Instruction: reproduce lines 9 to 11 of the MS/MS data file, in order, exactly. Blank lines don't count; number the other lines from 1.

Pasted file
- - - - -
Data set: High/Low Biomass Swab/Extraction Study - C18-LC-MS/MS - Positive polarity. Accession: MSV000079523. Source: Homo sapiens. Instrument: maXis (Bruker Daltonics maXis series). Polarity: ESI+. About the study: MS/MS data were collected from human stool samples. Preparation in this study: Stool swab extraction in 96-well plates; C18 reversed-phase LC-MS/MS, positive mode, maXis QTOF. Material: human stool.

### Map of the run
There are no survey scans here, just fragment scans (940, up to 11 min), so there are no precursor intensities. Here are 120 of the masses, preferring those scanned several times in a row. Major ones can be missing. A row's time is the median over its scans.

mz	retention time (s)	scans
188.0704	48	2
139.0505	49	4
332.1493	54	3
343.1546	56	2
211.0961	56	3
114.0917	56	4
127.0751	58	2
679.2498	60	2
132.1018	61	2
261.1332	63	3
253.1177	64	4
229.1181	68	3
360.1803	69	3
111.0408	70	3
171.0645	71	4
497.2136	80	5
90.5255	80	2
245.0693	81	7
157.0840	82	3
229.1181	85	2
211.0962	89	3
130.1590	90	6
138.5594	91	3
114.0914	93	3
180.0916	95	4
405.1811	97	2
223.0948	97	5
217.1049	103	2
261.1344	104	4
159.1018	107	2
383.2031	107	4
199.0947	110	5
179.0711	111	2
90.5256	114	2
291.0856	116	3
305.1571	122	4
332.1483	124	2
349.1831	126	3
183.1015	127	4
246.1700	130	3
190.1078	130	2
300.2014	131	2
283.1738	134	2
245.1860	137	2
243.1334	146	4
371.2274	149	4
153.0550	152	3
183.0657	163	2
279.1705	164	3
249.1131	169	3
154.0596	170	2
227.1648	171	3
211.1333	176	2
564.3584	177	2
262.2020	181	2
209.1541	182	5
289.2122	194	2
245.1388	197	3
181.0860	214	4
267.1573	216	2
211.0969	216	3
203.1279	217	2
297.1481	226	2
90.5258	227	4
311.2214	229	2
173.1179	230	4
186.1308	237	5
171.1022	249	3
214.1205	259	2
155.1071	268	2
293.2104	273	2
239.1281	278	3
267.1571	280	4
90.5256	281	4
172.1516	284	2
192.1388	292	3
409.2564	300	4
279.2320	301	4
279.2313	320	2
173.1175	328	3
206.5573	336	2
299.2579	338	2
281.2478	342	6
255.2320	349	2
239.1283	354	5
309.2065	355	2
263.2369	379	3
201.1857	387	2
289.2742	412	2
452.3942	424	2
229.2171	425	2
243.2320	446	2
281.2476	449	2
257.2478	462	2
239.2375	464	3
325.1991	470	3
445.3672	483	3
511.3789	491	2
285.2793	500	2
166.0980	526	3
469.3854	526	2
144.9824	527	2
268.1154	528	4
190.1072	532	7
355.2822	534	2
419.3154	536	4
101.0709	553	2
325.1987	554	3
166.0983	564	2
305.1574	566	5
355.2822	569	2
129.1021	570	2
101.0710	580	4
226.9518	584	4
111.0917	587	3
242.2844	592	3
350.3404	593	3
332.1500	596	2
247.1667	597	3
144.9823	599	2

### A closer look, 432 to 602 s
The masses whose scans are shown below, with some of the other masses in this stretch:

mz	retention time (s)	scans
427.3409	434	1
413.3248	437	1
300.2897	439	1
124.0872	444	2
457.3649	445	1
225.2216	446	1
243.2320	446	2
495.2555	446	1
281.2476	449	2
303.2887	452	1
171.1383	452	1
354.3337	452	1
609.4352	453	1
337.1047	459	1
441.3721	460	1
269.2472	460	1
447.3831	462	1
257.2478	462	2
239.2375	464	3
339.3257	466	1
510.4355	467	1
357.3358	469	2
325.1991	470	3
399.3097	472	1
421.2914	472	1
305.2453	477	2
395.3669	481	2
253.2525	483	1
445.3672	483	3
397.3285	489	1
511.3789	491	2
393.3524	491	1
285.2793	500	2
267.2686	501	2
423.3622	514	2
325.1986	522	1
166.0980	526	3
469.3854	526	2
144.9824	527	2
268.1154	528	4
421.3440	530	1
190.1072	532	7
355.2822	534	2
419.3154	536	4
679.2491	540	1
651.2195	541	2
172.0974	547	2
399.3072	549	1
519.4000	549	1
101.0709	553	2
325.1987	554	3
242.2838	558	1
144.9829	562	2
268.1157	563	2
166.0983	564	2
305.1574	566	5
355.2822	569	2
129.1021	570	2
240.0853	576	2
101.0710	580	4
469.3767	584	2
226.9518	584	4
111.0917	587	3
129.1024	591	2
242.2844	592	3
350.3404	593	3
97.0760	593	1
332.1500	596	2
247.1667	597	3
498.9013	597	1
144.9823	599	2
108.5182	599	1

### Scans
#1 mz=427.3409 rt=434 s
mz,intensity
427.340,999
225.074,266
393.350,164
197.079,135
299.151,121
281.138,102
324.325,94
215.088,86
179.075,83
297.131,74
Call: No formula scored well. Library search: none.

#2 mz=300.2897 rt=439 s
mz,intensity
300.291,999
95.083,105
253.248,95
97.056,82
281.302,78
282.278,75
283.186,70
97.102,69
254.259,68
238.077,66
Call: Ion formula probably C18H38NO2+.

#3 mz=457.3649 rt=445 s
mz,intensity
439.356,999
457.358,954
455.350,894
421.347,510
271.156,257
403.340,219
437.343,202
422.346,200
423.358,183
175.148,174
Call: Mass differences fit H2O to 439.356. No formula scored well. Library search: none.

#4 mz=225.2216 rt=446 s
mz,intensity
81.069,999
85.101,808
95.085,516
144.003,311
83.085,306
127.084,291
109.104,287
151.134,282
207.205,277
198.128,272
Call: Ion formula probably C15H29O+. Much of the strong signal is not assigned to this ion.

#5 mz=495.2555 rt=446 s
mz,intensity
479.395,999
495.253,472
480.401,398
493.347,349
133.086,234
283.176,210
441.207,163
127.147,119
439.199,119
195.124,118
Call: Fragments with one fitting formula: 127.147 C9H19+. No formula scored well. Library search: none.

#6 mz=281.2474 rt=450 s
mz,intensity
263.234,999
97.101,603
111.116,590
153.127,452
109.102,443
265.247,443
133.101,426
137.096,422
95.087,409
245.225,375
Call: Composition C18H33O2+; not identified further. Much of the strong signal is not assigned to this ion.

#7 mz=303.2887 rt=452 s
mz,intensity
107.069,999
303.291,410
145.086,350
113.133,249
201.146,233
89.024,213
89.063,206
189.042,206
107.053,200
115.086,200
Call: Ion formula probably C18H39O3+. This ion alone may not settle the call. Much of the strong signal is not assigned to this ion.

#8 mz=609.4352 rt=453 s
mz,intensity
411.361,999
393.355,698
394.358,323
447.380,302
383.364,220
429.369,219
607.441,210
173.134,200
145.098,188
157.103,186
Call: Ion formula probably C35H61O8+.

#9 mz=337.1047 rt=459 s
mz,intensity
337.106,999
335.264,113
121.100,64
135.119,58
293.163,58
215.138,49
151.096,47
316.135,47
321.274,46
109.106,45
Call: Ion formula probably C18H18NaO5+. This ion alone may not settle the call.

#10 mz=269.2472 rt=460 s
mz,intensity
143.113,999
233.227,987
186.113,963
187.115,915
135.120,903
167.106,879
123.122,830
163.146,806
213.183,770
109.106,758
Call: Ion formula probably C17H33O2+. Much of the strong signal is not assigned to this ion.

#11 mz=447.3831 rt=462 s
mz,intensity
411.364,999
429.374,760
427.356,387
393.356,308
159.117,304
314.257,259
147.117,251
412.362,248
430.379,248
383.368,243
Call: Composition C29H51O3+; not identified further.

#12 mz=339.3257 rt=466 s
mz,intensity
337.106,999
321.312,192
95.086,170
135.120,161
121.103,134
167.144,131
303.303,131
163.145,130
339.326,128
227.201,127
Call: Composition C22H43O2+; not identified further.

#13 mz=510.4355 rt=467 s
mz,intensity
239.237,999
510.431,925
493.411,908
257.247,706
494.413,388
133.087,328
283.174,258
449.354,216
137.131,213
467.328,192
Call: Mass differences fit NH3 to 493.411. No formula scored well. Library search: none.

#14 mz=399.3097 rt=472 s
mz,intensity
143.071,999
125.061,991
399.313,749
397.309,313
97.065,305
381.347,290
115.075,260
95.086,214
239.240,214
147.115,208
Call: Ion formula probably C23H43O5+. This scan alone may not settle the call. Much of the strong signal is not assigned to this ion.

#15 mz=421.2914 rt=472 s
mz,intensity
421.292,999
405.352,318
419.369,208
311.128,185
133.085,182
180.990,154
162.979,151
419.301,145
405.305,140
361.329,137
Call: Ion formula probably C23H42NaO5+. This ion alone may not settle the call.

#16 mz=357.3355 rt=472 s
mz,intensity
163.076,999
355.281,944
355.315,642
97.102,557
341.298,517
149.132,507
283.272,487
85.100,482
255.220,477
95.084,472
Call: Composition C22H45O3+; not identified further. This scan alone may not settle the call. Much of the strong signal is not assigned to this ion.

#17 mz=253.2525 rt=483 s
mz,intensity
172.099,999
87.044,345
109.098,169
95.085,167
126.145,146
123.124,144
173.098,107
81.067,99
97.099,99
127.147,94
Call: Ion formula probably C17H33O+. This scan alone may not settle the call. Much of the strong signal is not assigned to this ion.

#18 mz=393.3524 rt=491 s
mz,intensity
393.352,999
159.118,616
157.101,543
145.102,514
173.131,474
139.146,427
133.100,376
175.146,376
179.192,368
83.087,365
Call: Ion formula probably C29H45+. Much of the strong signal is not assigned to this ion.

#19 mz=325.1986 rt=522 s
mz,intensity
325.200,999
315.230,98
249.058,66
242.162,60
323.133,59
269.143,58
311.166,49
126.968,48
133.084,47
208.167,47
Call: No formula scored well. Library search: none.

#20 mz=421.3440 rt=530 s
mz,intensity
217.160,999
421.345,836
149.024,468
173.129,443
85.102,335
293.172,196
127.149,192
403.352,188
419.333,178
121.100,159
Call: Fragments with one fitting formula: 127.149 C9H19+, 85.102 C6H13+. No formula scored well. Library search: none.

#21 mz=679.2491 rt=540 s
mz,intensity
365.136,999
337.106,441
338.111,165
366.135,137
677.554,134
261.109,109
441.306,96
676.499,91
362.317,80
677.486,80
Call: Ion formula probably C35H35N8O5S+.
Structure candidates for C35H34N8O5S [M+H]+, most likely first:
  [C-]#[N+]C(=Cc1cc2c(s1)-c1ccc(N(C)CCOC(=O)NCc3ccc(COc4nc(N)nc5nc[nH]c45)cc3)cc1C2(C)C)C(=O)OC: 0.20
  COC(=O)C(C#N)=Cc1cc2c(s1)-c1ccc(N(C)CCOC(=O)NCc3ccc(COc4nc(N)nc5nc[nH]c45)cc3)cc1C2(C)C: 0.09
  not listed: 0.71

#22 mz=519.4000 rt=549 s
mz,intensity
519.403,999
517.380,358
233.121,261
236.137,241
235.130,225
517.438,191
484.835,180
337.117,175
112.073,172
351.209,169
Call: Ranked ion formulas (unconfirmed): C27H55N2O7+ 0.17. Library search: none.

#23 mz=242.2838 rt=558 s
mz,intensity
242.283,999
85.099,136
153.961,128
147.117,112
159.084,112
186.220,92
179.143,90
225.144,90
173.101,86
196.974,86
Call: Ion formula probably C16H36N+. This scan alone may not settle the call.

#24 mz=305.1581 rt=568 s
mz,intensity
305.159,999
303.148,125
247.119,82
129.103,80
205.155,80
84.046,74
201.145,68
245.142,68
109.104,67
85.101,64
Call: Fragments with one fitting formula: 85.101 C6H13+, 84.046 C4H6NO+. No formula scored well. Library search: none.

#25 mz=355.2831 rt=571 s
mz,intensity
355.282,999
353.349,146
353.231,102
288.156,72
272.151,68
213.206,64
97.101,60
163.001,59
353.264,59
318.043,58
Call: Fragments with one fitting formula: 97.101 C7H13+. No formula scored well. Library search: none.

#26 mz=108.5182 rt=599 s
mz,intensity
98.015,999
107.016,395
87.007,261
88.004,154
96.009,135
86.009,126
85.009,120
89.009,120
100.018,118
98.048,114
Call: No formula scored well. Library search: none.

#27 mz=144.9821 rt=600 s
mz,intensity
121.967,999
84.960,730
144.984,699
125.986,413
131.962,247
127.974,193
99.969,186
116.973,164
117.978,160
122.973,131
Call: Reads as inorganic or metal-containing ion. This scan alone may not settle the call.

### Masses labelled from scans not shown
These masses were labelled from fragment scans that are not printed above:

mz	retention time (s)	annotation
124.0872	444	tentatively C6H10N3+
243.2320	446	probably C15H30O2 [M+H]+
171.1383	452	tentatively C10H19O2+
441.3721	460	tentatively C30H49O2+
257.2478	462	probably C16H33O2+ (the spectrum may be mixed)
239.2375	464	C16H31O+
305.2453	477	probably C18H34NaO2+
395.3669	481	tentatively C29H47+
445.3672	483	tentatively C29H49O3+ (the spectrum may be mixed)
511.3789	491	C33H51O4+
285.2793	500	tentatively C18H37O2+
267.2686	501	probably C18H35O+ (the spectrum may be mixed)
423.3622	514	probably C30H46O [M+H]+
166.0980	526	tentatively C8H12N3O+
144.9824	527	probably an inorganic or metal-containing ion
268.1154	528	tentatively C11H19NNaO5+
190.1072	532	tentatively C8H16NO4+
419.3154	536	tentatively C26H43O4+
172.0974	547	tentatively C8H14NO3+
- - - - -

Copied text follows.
211.0961	56	3
114.0917	56	4
127.0751	58	2